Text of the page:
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Council Invests In ‘Micro Homes’ To Help UK Housing Crisis

Hannah Blackiston


Council Invests In ‘Micro Homes’ To Help UK Housing Crisis

Featured Image Credit: Credit: SoloHaus

A council in the UK has bought a number of 'micro homes' to be placed in different locations to address the housing crisis in the region.

Cornwall Council has invested in modular one-bedroom, self-contained homes to give single homeless people a permanent home.

Twenty-nine units will be placed around the council across the next few months, which the council hopes will make a significant difference in the housing crisis.


Olly Monk, Portfolio Holder for Housing and Planning at Cornwall Council, said: "Buying and deploying permanent quality modular homes such as these will allow us to put homes in key locations throughout the Duchy.

"This is about us recognising that there are people in our communities that really need our help, and us providing them with an exceptional quality housing solution that can be deployed quickly."

The homes are expected to have a 60-year lifespan and feature a kitchen, living and dining area, bedroom and bathroom.

The homes have also been purchased by Cambridge City Council and have been set up in single storey or two storey arrangements, connected to power and water.


A number of other councils in the UK have also purchased similar homes to combat the housing crisis, including some London boroughs.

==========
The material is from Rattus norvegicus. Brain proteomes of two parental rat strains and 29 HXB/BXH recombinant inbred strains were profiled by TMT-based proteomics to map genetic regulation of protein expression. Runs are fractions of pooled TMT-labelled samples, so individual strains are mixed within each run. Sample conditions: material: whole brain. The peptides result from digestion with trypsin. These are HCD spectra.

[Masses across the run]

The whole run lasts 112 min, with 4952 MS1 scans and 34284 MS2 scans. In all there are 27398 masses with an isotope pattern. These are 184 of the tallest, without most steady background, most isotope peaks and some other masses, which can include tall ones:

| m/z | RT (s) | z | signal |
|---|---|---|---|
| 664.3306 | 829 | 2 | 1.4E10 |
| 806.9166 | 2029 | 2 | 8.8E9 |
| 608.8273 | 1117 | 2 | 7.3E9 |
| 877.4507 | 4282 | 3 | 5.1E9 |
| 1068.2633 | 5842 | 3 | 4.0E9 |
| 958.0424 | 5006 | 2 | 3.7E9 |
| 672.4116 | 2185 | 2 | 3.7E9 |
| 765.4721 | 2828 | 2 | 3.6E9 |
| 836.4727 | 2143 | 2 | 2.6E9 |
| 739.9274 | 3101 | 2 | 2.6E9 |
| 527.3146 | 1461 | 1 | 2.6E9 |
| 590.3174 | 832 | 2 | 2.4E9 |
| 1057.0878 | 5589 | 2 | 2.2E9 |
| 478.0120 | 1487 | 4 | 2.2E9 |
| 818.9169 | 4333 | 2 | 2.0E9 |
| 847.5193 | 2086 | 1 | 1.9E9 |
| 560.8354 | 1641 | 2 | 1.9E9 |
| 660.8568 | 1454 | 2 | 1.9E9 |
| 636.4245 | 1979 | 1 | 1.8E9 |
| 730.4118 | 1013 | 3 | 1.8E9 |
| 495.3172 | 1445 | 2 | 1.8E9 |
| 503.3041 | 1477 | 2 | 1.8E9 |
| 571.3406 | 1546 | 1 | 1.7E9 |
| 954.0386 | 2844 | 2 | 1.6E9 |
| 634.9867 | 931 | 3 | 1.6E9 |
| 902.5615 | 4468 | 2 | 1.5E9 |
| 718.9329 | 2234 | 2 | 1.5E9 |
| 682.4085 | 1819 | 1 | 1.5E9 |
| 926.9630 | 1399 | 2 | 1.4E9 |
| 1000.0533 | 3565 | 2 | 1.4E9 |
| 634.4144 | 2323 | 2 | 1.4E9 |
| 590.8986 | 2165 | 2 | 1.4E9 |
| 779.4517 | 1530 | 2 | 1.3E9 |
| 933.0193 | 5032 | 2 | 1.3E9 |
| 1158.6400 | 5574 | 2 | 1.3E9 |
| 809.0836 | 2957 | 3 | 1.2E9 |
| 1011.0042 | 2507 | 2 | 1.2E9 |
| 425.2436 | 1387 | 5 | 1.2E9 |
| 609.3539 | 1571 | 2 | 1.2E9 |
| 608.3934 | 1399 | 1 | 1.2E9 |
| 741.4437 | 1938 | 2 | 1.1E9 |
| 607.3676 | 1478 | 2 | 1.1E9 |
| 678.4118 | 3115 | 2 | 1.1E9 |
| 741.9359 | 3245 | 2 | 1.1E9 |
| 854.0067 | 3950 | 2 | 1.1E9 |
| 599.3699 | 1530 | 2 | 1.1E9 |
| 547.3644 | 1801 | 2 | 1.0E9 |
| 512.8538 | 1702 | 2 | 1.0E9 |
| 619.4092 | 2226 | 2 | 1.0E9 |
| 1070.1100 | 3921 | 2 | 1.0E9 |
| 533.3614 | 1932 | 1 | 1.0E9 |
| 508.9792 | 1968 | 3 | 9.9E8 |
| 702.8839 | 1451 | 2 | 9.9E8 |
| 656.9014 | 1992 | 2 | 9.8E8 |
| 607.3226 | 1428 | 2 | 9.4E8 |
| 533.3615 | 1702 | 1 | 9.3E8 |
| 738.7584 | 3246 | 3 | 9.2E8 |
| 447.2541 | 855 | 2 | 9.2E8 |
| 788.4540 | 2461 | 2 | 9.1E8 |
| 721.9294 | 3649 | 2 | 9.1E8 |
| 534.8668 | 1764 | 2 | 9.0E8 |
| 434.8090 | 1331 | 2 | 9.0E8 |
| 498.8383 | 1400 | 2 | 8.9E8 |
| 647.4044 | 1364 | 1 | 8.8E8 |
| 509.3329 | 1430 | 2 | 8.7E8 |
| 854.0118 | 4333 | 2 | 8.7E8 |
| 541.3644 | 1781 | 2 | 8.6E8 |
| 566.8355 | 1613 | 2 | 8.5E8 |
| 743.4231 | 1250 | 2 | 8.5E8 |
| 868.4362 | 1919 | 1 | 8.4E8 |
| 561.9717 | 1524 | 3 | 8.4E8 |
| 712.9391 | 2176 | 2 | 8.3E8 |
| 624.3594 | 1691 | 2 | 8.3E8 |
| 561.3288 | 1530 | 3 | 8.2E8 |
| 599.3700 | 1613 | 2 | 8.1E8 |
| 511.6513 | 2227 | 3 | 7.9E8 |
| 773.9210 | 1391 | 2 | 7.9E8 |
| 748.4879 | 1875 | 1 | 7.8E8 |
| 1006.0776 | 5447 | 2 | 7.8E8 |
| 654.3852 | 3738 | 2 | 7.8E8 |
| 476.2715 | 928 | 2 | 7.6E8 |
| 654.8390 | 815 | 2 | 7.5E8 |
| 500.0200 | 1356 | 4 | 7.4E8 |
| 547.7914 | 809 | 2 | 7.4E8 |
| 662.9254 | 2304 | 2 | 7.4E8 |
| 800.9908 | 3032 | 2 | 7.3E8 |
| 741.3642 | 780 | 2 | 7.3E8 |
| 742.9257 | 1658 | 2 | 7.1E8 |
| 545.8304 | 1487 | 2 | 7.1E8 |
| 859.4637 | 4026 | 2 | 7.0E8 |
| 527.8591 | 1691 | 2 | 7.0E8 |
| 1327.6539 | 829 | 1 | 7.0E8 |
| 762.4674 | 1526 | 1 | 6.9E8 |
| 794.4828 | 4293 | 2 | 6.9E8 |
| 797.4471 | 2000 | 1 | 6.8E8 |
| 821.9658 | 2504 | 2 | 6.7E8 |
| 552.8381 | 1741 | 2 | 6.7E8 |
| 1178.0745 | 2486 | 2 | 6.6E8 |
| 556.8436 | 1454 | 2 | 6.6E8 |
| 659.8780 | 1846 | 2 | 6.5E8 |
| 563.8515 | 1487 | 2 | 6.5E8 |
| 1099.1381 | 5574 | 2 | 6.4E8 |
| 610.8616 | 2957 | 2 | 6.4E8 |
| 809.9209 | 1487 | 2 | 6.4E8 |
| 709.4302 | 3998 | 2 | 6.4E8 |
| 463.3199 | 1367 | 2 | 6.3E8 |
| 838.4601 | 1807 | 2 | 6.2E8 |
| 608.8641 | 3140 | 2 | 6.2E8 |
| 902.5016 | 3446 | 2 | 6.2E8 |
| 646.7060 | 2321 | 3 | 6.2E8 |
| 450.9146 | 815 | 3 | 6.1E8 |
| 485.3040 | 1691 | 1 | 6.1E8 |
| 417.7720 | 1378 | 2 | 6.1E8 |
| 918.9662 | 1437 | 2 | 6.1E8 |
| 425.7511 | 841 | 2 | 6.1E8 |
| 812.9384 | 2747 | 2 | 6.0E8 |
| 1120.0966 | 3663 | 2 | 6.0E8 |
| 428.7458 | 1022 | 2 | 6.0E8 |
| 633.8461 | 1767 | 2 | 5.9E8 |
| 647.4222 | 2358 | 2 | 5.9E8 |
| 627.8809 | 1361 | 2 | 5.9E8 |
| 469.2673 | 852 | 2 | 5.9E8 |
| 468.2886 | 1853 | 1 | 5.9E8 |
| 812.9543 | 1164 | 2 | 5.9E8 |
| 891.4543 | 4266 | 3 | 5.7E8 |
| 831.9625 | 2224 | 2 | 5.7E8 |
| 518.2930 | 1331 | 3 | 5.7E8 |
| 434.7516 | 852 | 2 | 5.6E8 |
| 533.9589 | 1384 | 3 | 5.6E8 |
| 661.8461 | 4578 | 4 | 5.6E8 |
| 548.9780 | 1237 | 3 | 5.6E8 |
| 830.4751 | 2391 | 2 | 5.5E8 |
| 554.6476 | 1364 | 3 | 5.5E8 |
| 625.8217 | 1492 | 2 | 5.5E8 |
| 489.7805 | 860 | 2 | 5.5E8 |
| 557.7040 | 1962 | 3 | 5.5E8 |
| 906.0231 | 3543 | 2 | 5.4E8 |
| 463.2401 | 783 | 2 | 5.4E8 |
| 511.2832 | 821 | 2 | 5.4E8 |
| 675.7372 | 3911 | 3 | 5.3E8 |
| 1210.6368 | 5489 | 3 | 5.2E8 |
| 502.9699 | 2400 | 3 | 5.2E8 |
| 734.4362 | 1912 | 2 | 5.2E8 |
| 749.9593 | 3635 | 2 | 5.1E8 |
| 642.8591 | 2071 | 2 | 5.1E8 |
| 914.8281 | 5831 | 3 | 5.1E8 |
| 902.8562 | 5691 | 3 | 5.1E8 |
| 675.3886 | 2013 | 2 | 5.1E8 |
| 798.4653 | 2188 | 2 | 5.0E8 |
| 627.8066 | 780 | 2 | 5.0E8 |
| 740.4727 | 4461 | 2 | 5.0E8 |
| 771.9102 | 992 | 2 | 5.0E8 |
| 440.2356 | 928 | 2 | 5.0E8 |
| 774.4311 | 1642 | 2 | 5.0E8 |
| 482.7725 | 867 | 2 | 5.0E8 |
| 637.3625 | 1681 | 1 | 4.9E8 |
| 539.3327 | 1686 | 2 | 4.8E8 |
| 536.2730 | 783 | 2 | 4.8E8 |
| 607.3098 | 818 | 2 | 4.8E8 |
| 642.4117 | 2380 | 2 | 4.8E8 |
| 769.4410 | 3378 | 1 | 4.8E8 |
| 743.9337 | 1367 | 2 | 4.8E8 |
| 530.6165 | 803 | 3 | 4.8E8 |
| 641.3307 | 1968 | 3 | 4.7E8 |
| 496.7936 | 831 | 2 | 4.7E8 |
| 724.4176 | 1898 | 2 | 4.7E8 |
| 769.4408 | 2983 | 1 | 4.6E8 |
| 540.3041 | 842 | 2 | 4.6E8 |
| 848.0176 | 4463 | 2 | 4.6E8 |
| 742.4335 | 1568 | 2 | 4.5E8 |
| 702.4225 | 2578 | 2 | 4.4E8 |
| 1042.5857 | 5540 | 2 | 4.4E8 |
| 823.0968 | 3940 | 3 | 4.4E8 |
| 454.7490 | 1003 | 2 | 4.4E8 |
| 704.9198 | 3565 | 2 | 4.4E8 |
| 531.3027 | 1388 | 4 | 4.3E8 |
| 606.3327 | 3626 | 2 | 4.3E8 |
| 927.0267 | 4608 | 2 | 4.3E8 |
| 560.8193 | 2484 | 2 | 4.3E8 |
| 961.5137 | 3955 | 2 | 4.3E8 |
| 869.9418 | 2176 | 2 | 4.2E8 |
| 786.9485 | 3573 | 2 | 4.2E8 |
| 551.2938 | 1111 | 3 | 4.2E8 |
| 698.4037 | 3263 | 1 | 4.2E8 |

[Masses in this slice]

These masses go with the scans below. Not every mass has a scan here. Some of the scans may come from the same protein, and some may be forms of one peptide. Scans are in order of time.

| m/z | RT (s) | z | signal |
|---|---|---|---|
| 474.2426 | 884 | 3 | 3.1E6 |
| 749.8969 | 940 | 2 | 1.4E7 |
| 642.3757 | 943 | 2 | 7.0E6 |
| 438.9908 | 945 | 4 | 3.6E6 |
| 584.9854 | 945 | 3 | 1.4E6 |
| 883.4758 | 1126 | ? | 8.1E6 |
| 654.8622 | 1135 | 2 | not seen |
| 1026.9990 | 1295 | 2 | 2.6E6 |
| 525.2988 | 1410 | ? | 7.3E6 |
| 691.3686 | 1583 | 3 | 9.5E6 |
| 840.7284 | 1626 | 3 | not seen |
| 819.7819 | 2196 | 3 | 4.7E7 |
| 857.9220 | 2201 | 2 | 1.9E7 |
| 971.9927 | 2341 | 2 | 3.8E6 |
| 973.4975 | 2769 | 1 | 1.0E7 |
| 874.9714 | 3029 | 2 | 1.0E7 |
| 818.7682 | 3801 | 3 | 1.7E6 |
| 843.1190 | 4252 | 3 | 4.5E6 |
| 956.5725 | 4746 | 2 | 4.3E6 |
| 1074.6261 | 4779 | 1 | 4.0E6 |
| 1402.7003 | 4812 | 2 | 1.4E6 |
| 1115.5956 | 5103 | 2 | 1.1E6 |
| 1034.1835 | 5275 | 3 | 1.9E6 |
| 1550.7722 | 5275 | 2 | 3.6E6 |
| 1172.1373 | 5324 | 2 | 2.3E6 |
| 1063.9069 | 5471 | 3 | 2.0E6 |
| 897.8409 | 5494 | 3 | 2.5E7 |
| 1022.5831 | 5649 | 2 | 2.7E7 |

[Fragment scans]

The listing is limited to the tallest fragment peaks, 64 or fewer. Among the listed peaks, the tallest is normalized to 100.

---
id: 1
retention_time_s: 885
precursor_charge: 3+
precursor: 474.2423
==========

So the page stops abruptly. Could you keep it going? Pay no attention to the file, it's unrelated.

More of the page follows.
Andy Hill, group chief executive at Hill, the company that builds the homes, said: "We're thrilled to be supporting Cornwall Council's efforts to reduce homelessness at a time of major pressure on the housing market.

"We designed the SoloHaus units to be safe, high-quality homes for some of the most vulnerable people in society and we hope that Cornwall residents will enjoy living in them."

According to 2019 data from housing and homelessness charity Shelter, there are approximately 259,372 individuals homeless in England on any given night.

This figure is made up of 4,677 rough sleepers and 254,695 living in temporary accommodation.

That works out to about one in every 52 residents who are homeless.

Each unit is 8m x 4m x 3m, can be stacked with a staircase and is delivered to councils fully furnished.

The houses are built to be wheelchair accessible and secure, with all national regulations around emergency exits and safety met.

They have integrated cabling for broadband and TV and a single air source heat pump provides warmth for six homes.

Topics: cornwall, News

Hannah Blackiston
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